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Design, visualize and explore Inverse Chebyshev filter - II

This example shows how to design a fourth-order inverse Chebyshev low-pass filter with stopband frequency of 10000 rad/sec, and epsilon of 0.01 (please see the reference section) using rffilter. This rffilter could be used in a circuit or in a rfbudget object.

The rffilter object is used to design a RF filter. A filter requires a minimum set for parameters to completely define it.

The parameters to design an inverse Chebyshev filter can be one of the following:

  • Filter order, Passband frequency, Passband and Stopband Attenuation

  • Passband and Stopband frequencies, Passband and Stopband Attenuation

  • Filter order, Stopband frequency, Stopband Attenuation

Design Filter

N           = 4;                                    % Filter order
Fs          = 1000/(2*pi);                          % Stopband frequency
epsilon     = 0.01;             
Rs          = 10*log10((1+epsilon^2)/epsilon^2);    % Stopband attenuation

Use the first set of parameters to define the filter.

r = rffilter('FilterType','InverseChebyshev','ResponseType','Lowpass',  ...
    'Implementation','Transfer function','FilterOrder',N,               ...
    'PassbandFrequency',Fs,'PassbandAttenuation',Rs,                    ...
    'StopbandAttenuation',Rs);

Note: Alternative, you can also use the third set of parameters to design the same filter:

r = rffilter('FilterType','InverseChebyshev','ResponseType','Lowpass',  ...
'Implementation','Transfer function','FilterOrder',N,                   ...
'StopbandFrequency',Fs,'StopbandAttenuation',Rs);

The limitation of this parameter set is that it assumes the passband attenuation to be fixed at 10*log10(2) dB.

Visualize magnitude response, phase response, and phase delay of filter

frequencies = linspace(0,2*Fs,1001);
rfplot(r, frequencies);

Optionally, you can also use Signal Processing Toolbox to visualize the analog filter using:

freqs(numerator{2,1},denominator)

Find zeros, poles, and gain

[z,p,k] = zpk(r);

You can obtain zeros, poles, and gain of Transfer function (S21) by:

format long g
zeros_21 = z{2,1}
zeros_21 = 4×1 complex

                          0 +      1082.39220029239i
                          0 -      1082.39220029239i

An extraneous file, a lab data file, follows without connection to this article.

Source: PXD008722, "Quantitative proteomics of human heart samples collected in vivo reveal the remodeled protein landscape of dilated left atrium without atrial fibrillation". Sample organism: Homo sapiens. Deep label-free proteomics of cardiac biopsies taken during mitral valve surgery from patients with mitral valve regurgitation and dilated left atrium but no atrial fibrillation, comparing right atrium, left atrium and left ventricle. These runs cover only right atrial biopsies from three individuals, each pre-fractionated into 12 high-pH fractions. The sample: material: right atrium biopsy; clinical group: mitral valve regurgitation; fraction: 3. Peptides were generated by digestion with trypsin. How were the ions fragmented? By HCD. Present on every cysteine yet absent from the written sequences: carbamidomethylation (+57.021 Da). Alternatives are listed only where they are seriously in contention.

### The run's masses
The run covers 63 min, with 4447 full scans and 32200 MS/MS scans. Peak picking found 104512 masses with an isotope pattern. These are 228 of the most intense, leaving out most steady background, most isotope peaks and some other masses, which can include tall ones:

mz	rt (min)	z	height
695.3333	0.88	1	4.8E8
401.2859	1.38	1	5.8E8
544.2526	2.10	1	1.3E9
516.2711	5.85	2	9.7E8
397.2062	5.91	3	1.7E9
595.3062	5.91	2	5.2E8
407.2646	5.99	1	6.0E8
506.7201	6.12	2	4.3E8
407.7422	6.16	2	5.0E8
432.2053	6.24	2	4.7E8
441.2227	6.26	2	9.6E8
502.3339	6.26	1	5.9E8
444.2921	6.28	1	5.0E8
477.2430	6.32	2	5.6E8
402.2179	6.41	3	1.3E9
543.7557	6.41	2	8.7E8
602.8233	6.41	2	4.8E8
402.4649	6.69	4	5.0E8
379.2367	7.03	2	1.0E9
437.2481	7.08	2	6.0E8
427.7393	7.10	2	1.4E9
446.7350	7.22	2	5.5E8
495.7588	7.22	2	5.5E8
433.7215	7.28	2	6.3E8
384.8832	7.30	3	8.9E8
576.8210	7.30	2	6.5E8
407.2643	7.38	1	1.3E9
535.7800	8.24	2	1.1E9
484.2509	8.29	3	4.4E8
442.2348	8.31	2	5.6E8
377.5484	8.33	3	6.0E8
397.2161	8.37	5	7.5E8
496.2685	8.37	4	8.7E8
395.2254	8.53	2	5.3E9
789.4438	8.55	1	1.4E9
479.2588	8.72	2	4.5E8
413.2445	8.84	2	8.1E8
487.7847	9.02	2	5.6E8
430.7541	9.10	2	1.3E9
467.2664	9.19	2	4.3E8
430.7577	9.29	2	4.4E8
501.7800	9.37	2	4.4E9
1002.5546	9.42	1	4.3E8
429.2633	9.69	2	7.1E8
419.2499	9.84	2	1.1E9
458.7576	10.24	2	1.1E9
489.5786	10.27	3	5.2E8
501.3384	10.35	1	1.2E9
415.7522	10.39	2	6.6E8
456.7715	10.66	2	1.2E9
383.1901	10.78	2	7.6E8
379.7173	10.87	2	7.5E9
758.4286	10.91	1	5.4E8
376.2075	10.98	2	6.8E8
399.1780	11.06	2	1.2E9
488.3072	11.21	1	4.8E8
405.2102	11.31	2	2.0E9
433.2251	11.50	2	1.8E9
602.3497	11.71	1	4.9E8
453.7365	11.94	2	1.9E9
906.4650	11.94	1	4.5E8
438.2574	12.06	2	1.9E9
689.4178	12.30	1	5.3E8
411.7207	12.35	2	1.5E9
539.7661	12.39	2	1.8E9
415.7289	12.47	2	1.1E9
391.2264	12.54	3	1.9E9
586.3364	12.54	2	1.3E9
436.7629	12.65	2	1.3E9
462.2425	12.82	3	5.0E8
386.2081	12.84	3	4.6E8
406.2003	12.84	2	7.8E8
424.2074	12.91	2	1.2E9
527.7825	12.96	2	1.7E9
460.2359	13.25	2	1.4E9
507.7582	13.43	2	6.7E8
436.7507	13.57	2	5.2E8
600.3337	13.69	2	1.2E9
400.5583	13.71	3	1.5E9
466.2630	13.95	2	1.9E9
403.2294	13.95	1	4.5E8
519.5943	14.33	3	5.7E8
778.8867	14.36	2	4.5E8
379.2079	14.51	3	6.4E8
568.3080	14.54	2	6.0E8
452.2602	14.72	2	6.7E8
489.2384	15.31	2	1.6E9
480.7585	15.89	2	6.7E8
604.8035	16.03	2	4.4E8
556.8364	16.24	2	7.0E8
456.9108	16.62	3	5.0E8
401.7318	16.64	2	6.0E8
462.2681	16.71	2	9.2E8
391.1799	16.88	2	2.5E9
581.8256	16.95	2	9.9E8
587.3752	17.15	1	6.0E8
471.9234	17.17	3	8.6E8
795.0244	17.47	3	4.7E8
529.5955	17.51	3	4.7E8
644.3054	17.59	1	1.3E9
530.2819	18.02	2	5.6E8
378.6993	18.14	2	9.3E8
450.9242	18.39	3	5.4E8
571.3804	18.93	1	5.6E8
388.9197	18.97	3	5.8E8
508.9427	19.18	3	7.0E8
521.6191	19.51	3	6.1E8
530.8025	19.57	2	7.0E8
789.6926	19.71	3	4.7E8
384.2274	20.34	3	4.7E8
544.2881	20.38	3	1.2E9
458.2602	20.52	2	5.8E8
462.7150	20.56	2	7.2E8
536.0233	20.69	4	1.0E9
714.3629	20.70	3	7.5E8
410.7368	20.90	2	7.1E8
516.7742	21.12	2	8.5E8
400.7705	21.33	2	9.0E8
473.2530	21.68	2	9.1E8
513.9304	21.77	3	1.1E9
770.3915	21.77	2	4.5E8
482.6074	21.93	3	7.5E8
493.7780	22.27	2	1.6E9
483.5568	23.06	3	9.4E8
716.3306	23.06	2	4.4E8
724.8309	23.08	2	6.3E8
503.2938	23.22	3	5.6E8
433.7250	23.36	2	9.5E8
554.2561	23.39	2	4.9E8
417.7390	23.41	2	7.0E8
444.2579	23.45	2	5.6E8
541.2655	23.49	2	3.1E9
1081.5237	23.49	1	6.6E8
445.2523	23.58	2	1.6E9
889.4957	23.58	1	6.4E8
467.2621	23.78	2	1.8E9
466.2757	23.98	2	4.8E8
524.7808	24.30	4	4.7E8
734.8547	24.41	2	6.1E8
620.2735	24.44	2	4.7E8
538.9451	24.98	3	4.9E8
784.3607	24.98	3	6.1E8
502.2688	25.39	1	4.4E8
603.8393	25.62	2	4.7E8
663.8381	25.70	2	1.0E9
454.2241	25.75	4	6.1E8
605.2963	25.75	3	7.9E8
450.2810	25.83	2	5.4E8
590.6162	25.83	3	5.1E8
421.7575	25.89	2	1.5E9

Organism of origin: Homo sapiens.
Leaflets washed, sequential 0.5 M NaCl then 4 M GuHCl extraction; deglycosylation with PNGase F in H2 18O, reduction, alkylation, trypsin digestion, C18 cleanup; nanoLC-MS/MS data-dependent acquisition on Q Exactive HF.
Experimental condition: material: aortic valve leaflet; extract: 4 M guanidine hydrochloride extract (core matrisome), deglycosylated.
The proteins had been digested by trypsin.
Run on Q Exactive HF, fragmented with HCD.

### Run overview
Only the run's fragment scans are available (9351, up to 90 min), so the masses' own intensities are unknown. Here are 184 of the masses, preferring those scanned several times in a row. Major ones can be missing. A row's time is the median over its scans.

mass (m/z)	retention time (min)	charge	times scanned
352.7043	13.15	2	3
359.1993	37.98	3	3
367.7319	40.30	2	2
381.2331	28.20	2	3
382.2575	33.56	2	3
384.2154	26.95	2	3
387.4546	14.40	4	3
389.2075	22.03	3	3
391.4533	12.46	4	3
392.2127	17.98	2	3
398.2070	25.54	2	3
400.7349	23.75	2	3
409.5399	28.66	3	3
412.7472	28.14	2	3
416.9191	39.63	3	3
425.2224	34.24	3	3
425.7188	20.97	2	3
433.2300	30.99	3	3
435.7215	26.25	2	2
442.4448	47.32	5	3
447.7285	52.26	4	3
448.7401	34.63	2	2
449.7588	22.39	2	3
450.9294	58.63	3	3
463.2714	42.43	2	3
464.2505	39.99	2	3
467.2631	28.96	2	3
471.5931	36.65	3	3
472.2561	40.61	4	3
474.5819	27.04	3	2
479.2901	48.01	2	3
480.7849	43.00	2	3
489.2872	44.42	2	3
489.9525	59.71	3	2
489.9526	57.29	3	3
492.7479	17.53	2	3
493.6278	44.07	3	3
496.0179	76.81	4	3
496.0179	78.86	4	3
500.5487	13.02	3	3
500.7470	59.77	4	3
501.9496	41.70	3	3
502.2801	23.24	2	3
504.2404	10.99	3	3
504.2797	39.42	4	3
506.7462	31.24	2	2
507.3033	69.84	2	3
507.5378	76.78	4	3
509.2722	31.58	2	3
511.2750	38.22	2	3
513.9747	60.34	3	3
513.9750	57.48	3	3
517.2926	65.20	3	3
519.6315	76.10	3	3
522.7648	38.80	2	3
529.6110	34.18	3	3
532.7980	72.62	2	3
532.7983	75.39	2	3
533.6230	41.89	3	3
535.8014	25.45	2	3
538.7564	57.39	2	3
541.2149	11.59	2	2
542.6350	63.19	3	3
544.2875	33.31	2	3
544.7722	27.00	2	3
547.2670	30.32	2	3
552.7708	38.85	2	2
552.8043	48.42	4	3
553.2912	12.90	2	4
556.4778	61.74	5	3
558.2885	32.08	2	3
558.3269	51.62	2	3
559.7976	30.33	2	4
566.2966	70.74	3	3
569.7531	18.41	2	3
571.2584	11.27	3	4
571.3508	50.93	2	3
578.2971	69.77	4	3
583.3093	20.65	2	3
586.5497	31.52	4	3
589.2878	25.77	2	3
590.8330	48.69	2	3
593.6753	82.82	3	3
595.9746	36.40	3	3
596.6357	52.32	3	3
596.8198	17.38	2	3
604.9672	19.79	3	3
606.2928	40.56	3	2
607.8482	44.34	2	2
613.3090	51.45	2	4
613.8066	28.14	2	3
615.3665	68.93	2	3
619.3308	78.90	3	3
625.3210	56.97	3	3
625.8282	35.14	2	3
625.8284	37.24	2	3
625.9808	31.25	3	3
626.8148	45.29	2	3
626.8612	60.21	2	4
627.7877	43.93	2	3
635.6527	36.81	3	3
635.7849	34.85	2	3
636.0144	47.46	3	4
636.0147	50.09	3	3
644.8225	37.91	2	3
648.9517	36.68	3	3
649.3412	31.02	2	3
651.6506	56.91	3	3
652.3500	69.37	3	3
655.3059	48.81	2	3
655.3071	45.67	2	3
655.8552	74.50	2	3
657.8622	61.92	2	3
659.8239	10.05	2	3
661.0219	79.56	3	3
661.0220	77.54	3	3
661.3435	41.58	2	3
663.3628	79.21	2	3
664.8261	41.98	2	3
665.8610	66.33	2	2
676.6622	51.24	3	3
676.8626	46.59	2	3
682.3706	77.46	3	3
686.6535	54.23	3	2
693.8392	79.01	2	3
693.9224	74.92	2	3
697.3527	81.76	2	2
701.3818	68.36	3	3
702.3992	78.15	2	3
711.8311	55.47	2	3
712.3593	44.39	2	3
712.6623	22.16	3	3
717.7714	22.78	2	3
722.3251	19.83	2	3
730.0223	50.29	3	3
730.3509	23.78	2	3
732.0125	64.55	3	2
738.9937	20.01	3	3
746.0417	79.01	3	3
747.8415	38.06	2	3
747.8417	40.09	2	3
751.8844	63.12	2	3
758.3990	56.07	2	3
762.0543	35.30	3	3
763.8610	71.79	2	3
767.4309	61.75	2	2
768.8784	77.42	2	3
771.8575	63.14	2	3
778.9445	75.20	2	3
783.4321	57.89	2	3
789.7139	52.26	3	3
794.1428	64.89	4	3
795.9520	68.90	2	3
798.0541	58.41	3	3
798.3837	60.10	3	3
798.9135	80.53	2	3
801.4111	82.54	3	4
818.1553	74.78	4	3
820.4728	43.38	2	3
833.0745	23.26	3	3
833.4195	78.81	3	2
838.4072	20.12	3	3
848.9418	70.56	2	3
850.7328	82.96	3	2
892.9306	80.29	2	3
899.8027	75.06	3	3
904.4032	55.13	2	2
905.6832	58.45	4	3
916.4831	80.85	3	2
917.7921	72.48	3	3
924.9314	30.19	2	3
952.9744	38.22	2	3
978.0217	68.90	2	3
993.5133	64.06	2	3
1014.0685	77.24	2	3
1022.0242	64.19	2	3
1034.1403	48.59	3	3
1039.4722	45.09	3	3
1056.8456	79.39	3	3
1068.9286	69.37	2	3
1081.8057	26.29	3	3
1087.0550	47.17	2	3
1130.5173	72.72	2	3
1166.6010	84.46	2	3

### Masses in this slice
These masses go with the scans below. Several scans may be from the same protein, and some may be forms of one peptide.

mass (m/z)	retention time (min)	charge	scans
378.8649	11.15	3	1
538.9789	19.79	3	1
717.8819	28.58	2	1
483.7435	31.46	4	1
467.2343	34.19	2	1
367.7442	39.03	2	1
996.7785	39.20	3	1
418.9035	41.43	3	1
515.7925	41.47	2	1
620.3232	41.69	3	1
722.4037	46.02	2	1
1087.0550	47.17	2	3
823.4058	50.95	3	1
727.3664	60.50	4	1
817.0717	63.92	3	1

0 +      2613.12592975275i
                          0 -      2613.12592975275i

poles_21 = p                % Same denominator for S11, S12, S21 and S22
poles_21 = 4×1 complex

          -171.158733950657 +      476.096694464131i
          -171.158733950657 -      476.096694464131i
          -504.530434776367 +      240.786480832184i
          -504.530434776367 -      240.786480832184i

k_21     = k{2,1}
k_21 = 
       0.00999950003749688

View transfer function in factorized form

View these factor forms directly from the filter r.

disp('Numerator of Transfer function as factors:');
Numerator of Transfer function as factors:
r.DesignData.Numerator21
ans = 2×3

                         1                         0          1171572.87525381
       0.00999950003749688                         0          68280.8572899443

disp('Denominator of Transfer function as factors:');
Denominator of Transfer function as factors:
r.DesignData.Denominator
ans = 2×3

                         1          342.317467901314          255963.374687264
                         1          1009.06086955273          312529.088967178

Alternatively, use |zpk| from Control System Toolbox to view the transfer function in factorized form.

G_s = zpk(zeros_21,poles_21,k_21)
G_s =
 
     0.0099995 (s^2 + 1.172e06) (s^2 + 6.828e06)
  -------------------------------------------------
  (s^2 + 1009s + 3.125e05) (s^2 + 342.3s + 2.56e05)
 
Continuous-time zero/pole/gain model.

References

[1] Paarmann, L. D. Design and Analysis of Analog Filters: A Signal Processing Perspective. SECS 617. Boston: Kluwer Academic Publishers, 2001.